Heme B or haem B (also known as protoheme IX) is the most abundant heme. Hemoglobin and myoglobin are examples of oxygen transport proteins that contain heme B. The peroxidase family of enzymes also contain heme B. The COX-1 and COX-2 enzymes (cyclooxygenase) of recent fame, also contain heme B at one of two active sites.
Generally, heme B is attached to the surrounding protein matrix (known as the apoprotein) through a single coordination bond between the heme iron and an amino-acid side-chain.
Both hemoglobin and myoglobin have a coordination bond to an evolutionarily-conserved histidine, while nitric oxide synthase and cytochrome P450 have a coordination bond to an evolutionarily-conserved cysteine bound to the iron center of heme B.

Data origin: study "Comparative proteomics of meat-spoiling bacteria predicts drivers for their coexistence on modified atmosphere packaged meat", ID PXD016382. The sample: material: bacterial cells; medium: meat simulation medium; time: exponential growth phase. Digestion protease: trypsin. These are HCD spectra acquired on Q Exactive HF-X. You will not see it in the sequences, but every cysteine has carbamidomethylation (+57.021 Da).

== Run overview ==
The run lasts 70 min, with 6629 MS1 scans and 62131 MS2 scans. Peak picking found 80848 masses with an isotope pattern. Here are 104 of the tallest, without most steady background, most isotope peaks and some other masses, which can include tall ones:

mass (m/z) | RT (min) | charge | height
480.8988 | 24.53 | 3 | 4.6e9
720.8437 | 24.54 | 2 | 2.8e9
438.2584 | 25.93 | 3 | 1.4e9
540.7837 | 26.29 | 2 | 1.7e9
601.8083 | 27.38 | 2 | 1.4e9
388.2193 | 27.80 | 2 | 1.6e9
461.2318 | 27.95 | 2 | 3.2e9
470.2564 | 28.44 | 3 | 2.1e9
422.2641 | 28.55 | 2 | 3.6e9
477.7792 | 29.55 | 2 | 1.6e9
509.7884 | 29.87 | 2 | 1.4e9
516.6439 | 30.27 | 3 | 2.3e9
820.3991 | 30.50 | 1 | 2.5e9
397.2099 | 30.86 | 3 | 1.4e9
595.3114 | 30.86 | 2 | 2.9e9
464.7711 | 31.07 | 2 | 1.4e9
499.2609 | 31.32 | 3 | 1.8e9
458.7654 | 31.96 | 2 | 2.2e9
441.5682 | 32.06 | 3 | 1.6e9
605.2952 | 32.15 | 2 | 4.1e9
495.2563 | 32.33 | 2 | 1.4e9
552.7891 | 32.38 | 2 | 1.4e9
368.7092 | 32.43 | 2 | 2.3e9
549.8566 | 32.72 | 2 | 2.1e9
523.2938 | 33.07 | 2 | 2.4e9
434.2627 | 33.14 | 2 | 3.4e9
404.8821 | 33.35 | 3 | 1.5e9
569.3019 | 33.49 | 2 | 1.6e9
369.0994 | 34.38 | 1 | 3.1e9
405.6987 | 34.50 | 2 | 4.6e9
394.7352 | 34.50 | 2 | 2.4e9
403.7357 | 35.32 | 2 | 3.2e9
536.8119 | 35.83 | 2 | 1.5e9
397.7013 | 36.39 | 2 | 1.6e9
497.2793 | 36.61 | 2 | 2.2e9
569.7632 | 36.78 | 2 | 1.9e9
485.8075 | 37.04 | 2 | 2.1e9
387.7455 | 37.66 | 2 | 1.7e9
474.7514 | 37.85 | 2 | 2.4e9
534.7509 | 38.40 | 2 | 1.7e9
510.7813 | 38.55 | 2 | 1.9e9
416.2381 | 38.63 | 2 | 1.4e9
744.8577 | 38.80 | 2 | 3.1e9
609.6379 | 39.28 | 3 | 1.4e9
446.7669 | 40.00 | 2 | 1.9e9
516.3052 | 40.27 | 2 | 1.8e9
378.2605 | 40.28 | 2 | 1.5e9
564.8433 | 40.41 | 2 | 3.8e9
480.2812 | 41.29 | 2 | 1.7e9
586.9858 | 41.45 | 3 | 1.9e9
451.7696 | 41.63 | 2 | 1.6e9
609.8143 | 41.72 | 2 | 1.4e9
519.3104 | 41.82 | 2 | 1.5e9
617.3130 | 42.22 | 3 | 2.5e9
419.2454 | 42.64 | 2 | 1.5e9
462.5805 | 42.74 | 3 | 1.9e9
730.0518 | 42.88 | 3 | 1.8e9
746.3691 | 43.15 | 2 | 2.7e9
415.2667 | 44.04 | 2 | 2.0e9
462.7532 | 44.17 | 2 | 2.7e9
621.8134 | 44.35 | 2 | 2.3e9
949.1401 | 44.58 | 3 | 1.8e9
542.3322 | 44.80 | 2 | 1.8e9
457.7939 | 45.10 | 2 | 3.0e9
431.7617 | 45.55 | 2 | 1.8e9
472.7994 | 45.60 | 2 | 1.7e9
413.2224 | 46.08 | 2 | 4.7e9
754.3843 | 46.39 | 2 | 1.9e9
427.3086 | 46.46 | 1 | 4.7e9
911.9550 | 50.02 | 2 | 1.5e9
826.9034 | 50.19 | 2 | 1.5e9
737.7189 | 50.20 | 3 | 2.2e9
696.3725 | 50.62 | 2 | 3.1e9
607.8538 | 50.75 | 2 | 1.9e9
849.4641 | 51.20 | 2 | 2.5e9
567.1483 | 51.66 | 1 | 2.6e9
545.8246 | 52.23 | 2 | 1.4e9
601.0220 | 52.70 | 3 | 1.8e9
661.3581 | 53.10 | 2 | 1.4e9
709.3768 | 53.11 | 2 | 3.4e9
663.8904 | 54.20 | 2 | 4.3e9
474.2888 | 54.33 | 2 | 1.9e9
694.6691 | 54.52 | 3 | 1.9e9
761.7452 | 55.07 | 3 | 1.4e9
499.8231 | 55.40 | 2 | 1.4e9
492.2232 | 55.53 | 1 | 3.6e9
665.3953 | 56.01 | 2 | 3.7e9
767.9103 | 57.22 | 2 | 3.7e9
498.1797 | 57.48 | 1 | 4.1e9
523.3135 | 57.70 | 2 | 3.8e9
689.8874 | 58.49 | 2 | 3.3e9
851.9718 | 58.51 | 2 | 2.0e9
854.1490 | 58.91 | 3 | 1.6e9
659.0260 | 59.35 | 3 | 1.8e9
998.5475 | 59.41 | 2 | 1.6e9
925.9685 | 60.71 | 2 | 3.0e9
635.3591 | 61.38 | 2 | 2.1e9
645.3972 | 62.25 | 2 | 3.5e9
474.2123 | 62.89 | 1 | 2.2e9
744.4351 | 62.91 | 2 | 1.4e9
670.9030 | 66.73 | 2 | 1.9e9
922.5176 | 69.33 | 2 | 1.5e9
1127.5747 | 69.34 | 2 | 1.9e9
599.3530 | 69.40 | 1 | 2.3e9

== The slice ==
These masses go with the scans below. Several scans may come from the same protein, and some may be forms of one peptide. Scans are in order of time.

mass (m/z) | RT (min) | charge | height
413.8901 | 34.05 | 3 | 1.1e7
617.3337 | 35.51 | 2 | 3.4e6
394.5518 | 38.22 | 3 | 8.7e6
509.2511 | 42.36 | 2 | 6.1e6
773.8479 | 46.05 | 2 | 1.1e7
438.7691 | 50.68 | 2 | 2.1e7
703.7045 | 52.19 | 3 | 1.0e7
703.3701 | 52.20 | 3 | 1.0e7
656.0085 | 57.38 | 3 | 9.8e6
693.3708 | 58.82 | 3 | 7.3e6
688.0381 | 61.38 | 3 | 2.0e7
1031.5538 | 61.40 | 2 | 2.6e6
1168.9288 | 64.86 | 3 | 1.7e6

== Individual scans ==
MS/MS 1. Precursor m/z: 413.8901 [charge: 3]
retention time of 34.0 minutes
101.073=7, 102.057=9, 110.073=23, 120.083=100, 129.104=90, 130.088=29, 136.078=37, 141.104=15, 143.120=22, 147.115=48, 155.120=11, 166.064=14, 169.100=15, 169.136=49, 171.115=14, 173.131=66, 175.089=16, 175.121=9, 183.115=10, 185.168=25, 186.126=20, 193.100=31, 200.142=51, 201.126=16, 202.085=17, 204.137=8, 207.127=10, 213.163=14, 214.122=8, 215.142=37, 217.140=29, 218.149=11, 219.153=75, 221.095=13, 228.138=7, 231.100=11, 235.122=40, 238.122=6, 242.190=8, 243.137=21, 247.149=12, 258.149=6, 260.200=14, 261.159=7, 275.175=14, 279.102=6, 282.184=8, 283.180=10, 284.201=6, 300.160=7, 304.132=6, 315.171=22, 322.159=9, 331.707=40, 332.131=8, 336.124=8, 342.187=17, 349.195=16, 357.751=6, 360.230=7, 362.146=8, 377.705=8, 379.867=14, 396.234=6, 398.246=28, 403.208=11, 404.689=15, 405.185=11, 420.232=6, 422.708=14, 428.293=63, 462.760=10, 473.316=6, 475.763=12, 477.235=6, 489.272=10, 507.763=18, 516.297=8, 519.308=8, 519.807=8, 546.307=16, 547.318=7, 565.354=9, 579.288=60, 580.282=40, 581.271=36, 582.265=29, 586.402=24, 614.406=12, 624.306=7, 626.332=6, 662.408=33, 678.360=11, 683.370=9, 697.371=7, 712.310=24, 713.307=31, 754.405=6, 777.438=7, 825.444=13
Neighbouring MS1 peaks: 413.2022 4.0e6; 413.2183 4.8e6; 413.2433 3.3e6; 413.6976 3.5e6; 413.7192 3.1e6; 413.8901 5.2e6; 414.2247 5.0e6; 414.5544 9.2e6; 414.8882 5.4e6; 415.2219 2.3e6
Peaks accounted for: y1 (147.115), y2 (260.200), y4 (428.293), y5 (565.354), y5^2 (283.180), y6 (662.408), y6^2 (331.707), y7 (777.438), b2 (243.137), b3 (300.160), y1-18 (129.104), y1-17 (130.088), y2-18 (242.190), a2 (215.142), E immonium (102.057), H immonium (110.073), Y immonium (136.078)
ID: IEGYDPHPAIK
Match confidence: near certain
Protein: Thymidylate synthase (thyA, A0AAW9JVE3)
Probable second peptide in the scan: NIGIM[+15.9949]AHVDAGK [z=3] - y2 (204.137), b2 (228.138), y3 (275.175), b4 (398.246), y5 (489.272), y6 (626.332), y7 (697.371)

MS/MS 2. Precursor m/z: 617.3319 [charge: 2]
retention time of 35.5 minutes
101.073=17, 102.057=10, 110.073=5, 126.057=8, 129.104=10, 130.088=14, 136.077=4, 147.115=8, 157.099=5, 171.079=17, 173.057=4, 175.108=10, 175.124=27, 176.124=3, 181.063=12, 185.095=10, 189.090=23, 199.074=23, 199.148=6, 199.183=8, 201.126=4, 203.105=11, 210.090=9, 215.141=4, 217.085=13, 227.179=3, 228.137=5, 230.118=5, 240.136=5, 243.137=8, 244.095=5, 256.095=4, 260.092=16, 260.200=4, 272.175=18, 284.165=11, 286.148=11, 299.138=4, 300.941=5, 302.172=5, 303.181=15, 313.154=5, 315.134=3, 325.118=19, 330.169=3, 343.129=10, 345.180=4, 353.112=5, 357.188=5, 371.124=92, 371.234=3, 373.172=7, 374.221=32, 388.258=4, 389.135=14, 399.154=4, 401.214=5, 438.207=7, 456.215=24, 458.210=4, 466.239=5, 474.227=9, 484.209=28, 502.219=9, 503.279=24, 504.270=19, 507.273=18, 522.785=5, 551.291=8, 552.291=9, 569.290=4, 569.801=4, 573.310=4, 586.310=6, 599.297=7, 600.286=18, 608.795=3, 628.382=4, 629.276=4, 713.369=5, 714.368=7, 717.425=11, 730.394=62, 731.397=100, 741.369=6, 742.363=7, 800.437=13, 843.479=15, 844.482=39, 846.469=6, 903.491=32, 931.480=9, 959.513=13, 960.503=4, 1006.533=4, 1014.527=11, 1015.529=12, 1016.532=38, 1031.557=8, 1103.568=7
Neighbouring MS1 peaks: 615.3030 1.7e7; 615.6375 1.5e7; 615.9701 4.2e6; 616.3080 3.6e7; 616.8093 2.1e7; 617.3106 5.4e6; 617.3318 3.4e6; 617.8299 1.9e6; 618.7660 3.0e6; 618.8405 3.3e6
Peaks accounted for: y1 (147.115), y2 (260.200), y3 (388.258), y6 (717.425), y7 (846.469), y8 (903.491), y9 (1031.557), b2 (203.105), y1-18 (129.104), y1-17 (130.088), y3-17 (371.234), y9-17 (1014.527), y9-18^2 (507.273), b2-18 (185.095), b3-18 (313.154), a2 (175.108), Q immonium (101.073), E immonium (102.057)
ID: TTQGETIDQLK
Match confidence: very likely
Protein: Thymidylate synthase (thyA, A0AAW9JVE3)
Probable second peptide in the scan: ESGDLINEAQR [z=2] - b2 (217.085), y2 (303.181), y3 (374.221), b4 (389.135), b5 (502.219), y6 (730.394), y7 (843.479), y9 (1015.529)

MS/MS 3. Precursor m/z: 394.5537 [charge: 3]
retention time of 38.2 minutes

Since the iron in heme B containing proteins is bound to the four nitrogens of the porphyrin (forming a plane) and a single electron donating atom of the protein, the iron is often in a pentacoordinate state. When oxygen or the toxic carbon monoxide is bound the iron becomes hexacoordinated.
The correct structures of heme B and heme S were first elucidated by German chemist Hans Fischer.